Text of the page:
Democracy: a (Non) Artistic Intervention?: Attempts to Perform Democracy through Art
Cruz, Carla. 2015. Democracy: a (Non) Artistic Intervention?: Attempts to Perform Democracy through Art. Doctoral thesis, Goldsmiths, University of London [Thesis]
Abstract or Description
In the light of the contemporary discussions of political theory and philosophy, and current demonstrations regarding democracy, this practice-based research aims to examine the role of art at the dawn of new democratic understandings and practices focusing specifically on the function of the artist as author.
Simultaneously an analysis of current and radical theories around democracy and an exercise of criticality from the practice of art, this project searches for ways of practising, experiencing and understanding democratic values.
The function of the author/artist and its possible re-siting proposes an hypothesis of practising democracy in the ‘artworld’ that stems from my own artistic practice. Following the proposition of diluting oneself as an artist, this thesis hopes to clarify why we believe that art practices can fulfil a leading role in putting into practice new modes of democracy.
The path outlined by my artistic projects selected for this research suggests a move towards not only the redefinition of the role of the artist, but also what constitutes an artistic gesture. The consequences of the disarticulation of the given triangulation of the art world authorship, artwork and spectatorship that gives an art project its coefficient of visibility and ultimate inscription in the realm of art, are at stake in this research. This particularly holds true for the displacement of the function of the author.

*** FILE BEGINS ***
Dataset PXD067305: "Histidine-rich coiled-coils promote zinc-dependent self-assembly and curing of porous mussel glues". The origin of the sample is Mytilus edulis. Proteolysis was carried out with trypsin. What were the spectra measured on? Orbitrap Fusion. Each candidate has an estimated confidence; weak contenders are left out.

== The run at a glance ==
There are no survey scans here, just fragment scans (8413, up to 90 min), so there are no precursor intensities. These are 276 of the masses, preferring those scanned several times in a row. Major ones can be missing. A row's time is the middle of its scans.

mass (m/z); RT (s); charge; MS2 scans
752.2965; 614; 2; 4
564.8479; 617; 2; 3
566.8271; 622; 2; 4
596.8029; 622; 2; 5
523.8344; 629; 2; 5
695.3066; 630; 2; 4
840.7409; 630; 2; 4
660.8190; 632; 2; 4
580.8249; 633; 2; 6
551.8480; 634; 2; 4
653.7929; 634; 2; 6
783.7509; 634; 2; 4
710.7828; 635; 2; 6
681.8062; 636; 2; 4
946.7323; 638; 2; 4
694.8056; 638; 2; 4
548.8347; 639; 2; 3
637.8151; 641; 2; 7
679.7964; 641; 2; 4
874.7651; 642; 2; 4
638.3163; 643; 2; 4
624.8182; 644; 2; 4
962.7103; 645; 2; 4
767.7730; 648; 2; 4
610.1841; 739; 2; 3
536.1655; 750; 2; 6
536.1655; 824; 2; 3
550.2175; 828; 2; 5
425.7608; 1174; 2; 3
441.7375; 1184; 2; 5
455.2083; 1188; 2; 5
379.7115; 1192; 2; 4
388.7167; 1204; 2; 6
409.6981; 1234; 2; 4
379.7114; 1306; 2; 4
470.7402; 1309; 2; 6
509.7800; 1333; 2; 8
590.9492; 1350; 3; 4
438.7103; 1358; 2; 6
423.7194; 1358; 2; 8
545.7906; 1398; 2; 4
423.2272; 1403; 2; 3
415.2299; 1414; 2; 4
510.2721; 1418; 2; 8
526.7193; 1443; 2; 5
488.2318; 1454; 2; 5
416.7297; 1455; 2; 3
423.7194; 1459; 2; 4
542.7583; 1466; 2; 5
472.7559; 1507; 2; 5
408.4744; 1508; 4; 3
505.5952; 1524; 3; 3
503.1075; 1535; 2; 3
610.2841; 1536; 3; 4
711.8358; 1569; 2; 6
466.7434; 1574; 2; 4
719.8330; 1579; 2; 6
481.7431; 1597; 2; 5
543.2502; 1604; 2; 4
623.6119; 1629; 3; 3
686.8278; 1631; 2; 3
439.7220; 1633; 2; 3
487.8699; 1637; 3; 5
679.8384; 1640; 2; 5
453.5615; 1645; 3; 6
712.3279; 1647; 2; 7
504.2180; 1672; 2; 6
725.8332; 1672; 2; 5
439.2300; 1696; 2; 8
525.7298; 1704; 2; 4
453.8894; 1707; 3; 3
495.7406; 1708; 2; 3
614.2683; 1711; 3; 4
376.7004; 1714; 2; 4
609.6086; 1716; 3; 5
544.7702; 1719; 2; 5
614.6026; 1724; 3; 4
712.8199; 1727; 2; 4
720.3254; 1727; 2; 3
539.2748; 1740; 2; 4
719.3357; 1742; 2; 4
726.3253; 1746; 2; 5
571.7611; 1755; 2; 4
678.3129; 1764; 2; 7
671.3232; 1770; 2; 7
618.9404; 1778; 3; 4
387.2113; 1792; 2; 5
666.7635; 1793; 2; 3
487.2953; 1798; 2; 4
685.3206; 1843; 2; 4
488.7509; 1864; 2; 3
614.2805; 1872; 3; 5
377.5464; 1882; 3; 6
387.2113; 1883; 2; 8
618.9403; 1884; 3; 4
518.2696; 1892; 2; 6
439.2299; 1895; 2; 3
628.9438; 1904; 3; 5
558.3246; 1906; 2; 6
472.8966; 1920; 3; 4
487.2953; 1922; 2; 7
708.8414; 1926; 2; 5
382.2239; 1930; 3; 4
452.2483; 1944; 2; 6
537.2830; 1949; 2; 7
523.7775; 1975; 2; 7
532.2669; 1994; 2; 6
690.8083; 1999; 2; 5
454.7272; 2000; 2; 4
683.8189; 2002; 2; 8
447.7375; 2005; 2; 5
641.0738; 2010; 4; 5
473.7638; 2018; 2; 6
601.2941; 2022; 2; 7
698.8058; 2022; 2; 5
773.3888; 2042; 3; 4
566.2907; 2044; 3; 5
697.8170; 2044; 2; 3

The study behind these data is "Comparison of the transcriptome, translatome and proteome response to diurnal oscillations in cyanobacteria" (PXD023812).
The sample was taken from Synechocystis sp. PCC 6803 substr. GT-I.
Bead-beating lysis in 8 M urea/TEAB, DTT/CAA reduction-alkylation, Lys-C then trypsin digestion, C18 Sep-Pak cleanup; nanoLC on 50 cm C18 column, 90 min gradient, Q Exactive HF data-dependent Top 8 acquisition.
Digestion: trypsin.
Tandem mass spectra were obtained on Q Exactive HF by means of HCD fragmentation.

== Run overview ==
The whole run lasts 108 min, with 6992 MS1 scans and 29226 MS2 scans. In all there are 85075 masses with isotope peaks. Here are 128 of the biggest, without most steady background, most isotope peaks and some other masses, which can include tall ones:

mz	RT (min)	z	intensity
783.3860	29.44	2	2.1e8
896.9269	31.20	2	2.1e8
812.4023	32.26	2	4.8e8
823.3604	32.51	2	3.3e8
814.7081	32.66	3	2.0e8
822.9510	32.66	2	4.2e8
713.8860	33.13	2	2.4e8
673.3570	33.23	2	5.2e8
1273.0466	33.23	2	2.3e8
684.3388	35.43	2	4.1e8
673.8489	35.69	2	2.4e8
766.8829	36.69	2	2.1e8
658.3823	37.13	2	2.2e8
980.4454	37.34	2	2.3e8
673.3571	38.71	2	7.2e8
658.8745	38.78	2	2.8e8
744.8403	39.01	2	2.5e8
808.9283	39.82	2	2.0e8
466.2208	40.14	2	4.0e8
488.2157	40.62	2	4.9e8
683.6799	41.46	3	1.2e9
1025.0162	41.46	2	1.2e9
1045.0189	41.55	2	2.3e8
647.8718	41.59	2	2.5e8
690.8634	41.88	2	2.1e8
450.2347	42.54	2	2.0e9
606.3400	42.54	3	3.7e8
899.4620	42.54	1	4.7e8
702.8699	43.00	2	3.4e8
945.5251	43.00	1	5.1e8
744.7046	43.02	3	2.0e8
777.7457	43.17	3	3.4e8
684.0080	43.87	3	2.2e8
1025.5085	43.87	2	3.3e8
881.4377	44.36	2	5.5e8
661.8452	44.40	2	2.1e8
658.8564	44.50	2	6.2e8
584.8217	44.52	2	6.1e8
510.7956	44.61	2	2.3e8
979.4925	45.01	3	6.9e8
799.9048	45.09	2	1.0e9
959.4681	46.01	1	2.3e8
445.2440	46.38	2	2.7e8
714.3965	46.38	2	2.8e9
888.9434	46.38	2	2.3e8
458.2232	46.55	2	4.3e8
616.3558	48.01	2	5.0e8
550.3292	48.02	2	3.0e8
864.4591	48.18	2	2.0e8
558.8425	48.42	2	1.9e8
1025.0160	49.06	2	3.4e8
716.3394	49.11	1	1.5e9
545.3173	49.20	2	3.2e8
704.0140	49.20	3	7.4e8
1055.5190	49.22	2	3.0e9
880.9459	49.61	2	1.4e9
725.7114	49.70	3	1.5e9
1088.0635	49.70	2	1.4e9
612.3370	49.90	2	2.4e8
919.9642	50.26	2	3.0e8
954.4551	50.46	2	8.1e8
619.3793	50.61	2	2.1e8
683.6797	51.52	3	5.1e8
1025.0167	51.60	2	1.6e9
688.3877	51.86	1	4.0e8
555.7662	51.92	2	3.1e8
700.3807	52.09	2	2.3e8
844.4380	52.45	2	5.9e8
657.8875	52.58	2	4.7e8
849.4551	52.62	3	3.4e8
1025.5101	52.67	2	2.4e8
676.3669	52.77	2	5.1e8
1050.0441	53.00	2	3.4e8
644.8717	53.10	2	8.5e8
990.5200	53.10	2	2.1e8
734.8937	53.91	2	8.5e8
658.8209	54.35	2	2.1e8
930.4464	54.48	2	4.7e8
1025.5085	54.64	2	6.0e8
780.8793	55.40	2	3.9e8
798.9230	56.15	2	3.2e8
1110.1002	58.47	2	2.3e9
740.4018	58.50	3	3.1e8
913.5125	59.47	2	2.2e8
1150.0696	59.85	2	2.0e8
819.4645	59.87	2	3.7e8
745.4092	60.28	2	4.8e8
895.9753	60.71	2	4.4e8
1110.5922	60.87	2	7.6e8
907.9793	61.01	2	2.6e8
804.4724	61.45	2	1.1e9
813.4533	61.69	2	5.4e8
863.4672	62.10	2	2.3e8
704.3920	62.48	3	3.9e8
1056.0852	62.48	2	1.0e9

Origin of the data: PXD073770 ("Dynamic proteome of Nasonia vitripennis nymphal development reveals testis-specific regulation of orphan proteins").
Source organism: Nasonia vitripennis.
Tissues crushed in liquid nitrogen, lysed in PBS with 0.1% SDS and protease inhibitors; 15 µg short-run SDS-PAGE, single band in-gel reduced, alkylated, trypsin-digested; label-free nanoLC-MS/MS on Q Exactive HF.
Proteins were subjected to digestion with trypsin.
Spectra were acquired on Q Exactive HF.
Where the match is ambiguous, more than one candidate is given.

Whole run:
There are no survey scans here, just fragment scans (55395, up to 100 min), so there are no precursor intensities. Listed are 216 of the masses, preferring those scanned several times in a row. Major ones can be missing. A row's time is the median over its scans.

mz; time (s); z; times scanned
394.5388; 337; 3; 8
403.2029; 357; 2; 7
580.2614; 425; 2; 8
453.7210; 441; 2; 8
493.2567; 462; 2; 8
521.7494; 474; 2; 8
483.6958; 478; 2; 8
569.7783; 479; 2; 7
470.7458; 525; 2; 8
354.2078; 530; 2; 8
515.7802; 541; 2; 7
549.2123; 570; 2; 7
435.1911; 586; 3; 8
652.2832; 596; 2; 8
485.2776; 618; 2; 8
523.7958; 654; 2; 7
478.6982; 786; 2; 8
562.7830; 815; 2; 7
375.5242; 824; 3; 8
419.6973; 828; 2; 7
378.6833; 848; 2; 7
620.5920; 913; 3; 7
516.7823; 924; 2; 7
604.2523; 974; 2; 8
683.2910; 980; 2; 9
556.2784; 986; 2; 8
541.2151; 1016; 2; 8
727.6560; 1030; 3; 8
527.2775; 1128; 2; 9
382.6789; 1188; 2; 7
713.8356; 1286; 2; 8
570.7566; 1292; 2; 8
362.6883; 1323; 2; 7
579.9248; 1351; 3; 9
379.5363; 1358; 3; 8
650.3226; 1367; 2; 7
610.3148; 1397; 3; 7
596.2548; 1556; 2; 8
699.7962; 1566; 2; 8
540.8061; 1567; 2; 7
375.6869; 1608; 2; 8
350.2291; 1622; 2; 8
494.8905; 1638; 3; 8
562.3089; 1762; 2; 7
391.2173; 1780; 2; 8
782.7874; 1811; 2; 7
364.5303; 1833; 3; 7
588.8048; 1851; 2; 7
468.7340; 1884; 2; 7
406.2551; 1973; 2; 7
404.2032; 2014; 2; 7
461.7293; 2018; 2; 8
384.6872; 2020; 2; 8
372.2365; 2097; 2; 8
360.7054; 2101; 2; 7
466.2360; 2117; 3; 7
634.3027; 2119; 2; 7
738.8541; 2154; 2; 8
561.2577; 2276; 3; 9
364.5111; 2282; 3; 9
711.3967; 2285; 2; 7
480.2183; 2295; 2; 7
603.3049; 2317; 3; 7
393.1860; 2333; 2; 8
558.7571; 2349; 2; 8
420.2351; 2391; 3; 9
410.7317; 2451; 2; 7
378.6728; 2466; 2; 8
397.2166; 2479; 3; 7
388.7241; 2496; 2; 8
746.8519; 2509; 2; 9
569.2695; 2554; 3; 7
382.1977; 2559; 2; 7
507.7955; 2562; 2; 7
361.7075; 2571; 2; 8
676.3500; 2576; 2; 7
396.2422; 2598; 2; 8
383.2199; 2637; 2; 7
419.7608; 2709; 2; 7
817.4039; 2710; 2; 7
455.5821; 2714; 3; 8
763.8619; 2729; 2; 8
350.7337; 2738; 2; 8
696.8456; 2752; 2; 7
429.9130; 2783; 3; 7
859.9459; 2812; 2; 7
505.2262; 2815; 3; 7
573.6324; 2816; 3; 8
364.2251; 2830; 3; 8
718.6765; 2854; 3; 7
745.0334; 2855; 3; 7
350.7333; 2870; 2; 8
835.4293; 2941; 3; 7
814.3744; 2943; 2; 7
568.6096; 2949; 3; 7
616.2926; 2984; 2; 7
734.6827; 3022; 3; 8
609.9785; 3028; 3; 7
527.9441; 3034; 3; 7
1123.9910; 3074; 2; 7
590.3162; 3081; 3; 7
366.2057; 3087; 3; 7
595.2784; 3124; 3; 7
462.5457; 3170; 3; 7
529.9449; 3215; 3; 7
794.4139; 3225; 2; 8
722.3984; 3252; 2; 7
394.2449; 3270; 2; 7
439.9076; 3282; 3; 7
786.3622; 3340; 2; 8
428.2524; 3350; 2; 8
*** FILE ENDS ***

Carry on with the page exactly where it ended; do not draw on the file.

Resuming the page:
I am looking for new understandings of democracy in art practices, the role of the artist, and her function in the respective projects and the different modes of relationality with either engaged or removed publics. The enquiry into these understandings is motivated primarily by my practice.
My conclusion could lead to an understanding of democracy as a series of encounters with the possibility that the question ‘who speaks?’ be of no importance at all, opening up a possibility for a different and perhaps more egalitarian practice and experience of the arts. These conclusions and, subsequently, the types of practice that they might engender can overflow into broader fields and have an effect on different modes of being-together, i.e., the democratic encounter could offer not only a different experience of the arts but also from there be abstracted to a level of experience of other social assemblages.